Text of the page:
silence  attention  audio  music  2018  markrichardson  anechoicchambers  death 
4 weeks ago by robertogreco
M.I.A. and the Defense of Nuance | Affidavit
"Cancelling people is exhilarating, especially when it’s done by marginalized folks, those who so often experience the world through white supremacy—sometimes as a soft and subtle barrage, other times through vicious and terrifying means. The ability to dictate someone’s fate, when you’ve long been in the shadows, is a kind of victory. Like saying “Fuck You” from underneath the very heavy sole of a very old shoe. But while outrage culture has its merits, nuance has evaporated. So often it involves reducing someone to their mistakes, their greatest hits collection of fuck-ups.

In her song “Best Life,” Cardi B raps:

“That’s when they came for me on Twitter with the backlash/ "#CardiBIsSoProblematic" is the hashtag/ I can't believe they wanna see me lose that bad...”

This is her response to being cancelled for a now-infamous Twitter thread detailing her colorism, orientalism, and transphobia. Most recently, after her song “Girls” with Rita Ora was also deemed problematic, she made a statement: “I know I have use words before that I wasn’t aware that they are offensive to the LGBT community. I apologize for that. Not everybody knows the correct ‘terms’ to use. I learned and I stopped using it.”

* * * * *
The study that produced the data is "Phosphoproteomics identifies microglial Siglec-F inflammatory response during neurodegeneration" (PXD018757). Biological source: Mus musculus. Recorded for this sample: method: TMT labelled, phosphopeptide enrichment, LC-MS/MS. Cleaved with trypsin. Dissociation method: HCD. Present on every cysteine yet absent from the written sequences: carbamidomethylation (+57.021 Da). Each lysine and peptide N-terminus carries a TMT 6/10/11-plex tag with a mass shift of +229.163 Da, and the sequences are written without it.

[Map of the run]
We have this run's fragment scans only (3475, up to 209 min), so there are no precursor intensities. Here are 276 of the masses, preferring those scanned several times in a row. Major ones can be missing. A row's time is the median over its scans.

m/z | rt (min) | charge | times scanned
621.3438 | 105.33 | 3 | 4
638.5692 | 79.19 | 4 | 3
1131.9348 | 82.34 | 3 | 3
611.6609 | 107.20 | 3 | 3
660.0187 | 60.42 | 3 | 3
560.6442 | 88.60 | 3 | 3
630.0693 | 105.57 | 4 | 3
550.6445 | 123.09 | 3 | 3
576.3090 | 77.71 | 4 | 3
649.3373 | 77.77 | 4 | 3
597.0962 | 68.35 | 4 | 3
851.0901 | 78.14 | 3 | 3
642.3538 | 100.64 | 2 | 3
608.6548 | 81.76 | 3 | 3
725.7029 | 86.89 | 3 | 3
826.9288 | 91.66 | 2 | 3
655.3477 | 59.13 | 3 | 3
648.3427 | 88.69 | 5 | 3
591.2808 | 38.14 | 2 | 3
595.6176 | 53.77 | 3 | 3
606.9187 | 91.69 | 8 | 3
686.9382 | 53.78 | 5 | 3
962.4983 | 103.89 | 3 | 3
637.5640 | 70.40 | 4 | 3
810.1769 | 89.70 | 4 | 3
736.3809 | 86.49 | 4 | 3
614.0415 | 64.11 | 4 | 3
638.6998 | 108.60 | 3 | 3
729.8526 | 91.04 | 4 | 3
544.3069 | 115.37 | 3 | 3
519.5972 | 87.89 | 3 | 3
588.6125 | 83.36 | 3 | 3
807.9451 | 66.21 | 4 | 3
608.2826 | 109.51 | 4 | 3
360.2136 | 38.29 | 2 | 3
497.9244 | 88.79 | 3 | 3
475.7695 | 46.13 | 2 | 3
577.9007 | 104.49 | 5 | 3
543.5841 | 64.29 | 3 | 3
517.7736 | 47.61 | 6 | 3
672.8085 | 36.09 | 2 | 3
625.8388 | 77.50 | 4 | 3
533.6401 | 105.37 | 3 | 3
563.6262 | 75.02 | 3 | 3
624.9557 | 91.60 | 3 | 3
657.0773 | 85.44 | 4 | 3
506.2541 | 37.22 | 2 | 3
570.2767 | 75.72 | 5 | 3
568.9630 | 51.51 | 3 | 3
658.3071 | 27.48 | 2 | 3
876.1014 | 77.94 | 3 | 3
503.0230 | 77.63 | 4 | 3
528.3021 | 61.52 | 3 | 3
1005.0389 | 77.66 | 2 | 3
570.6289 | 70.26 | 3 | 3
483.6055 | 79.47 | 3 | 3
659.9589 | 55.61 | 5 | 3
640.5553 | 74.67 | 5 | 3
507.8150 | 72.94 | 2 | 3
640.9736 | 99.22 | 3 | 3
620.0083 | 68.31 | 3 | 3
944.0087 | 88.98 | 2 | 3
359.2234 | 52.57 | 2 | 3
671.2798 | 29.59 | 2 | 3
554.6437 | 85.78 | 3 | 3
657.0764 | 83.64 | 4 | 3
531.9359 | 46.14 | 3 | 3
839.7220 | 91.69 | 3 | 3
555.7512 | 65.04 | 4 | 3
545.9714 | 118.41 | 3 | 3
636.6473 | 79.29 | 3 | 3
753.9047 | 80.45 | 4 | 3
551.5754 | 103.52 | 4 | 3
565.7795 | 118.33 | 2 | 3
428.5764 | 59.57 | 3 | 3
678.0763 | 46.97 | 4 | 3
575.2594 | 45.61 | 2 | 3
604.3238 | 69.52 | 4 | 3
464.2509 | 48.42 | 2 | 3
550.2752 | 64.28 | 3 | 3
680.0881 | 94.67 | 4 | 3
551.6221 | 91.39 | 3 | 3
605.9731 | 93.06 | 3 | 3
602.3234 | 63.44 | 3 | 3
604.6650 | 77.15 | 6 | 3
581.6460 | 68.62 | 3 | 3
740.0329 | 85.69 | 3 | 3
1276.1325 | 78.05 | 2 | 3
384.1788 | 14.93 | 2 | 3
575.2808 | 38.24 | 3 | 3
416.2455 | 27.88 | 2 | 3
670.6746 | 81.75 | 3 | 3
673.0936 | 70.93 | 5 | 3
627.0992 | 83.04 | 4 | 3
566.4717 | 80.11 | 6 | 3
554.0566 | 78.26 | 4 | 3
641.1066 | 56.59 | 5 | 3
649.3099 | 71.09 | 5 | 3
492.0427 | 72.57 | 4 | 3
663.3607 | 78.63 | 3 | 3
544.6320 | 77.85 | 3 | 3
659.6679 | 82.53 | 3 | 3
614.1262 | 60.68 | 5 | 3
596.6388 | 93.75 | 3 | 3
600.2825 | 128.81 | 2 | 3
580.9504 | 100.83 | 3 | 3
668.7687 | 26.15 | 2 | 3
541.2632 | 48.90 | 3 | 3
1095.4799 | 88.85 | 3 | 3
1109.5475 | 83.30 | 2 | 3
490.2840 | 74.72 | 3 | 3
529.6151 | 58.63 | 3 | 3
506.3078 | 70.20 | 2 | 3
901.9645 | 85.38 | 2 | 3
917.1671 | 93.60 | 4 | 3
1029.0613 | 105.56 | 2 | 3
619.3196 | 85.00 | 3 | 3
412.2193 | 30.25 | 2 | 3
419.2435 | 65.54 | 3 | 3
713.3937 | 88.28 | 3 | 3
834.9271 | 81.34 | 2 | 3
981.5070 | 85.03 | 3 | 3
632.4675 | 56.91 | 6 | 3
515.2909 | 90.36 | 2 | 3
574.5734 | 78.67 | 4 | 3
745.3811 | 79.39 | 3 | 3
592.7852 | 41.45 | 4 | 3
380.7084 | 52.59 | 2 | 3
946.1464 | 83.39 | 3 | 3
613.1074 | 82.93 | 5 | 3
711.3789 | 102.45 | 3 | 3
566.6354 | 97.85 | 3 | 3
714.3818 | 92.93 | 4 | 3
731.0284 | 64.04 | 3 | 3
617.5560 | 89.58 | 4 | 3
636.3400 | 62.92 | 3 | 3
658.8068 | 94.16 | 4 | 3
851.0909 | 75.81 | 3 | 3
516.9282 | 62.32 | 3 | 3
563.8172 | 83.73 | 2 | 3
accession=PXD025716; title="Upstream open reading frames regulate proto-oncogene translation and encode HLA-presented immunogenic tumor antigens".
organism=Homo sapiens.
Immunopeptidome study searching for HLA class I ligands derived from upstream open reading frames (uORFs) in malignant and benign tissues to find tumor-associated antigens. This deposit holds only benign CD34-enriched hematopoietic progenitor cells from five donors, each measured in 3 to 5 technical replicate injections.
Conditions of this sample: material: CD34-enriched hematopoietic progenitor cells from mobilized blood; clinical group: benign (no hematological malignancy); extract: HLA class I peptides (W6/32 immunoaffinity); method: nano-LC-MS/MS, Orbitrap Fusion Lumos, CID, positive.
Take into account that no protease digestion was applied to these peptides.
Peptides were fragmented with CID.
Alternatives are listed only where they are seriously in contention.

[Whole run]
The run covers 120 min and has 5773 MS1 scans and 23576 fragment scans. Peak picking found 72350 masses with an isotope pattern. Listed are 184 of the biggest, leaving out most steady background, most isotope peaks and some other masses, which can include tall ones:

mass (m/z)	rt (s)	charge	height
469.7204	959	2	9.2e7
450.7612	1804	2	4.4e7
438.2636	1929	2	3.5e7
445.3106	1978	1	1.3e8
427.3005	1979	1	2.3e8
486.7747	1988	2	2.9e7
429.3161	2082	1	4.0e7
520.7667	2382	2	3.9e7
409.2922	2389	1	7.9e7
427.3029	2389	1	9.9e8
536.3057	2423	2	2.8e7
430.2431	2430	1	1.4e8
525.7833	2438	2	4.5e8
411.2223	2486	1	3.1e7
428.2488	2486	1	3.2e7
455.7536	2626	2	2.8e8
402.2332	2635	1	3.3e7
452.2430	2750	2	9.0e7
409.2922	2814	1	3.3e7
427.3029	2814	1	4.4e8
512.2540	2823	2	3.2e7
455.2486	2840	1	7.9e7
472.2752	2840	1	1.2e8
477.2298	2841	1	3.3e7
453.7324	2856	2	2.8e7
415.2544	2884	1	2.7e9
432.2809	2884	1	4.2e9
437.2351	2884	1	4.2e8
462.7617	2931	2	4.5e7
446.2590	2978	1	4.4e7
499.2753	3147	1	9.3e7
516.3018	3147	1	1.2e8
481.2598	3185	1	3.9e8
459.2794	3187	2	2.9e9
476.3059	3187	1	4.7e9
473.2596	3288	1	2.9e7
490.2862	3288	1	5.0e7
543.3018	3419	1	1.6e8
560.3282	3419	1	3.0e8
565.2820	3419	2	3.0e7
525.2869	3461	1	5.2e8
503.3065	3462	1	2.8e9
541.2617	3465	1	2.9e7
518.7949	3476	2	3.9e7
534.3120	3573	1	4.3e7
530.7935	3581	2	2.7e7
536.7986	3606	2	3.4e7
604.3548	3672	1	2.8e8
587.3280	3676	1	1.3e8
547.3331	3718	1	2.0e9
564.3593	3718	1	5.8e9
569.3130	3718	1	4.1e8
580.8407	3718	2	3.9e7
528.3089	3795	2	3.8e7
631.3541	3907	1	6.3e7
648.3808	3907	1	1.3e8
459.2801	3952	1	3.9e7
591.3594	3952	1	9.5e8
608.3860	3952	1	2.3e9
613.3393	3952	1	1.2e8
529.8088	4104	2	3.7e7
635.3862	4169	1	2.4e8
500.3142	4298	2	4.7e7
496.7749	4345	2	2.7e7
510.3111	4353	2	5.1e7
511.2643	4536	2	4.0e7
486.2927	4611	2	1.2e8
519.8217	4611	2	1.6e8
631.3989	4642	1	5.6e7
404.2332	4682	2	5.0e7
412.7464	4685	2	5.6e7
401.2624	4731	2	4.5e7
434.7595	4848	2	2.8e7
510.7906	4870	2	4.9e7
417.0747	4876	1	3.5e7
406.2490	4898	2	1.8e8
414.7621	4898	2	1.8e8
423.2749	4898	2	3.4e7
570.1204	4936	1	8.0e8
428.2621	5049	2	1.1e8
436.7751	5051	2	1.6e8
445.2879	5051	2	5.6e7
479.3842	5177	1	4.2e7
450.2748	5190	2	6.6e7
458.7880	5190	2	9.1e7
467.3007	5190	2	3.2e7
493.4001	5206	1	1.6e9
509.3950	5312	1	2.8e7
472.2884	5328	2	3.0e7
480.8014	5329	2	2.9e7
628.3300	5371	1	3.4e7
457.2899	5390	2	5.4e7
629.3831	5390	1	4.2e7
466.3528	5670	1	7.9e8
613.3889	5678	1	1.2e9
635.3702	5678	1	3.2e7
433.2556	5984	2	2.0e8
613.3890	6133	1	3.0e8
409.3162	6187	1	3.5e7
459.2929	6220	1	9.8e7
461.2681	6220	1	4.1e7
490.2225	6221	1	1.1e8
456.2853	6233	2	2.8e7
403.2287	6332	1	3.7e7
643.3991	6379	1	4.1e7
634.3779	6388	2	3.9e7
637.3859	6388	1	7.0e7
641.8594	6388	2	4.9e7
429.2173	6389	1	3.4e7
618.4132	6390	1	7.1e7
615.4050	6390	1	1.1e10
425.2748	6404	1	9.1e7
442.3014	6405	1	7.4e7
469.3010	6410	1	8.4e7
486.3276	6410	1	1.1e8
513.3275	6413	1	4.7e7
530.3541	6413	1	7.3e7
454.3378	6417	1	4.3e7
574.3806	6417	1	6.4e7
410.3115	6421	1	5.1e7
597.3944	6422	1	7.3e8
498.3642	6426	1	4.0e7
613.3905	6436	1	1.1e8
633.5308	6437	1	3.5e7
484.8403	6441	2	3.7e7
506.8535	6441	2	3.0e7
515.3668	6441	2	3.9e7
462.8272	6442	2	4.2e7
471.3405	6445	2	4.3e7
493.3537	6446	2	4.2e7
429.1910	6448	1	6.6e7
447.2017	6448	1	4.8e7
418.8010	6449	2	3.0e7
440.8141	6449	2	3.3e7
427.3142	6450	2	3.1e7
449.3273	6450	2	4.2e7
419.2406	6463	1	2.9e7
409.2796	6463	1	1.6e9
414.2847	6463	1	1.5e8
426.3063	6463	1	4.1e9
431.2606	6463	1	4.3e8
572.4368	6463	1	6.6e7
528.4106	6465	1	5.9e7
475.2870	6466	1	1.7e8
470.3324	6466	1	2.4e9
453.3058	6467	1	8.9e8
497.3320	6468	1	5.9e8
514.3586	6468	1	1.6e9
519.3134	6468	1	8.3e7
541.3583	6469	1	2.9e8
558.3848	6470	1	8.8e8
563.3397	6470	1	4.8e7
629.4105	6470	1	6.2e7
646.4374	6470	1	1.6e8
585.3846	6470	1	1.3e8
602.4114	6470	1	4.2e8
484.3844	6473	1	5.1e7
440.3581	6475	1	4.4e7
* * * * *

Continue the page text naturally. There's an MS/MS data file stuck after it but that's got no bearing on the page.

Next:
Cardi brings up something that I keep coming back to: How accessibility to political language is a certain kind of privilege. What I believe Maya is trying to say is that American issues have become global. What she lacks the language to say is: how do we also care about the many millions of people around the world who are dying, right now? Why does American news, American trauma, American death, always take center-stage?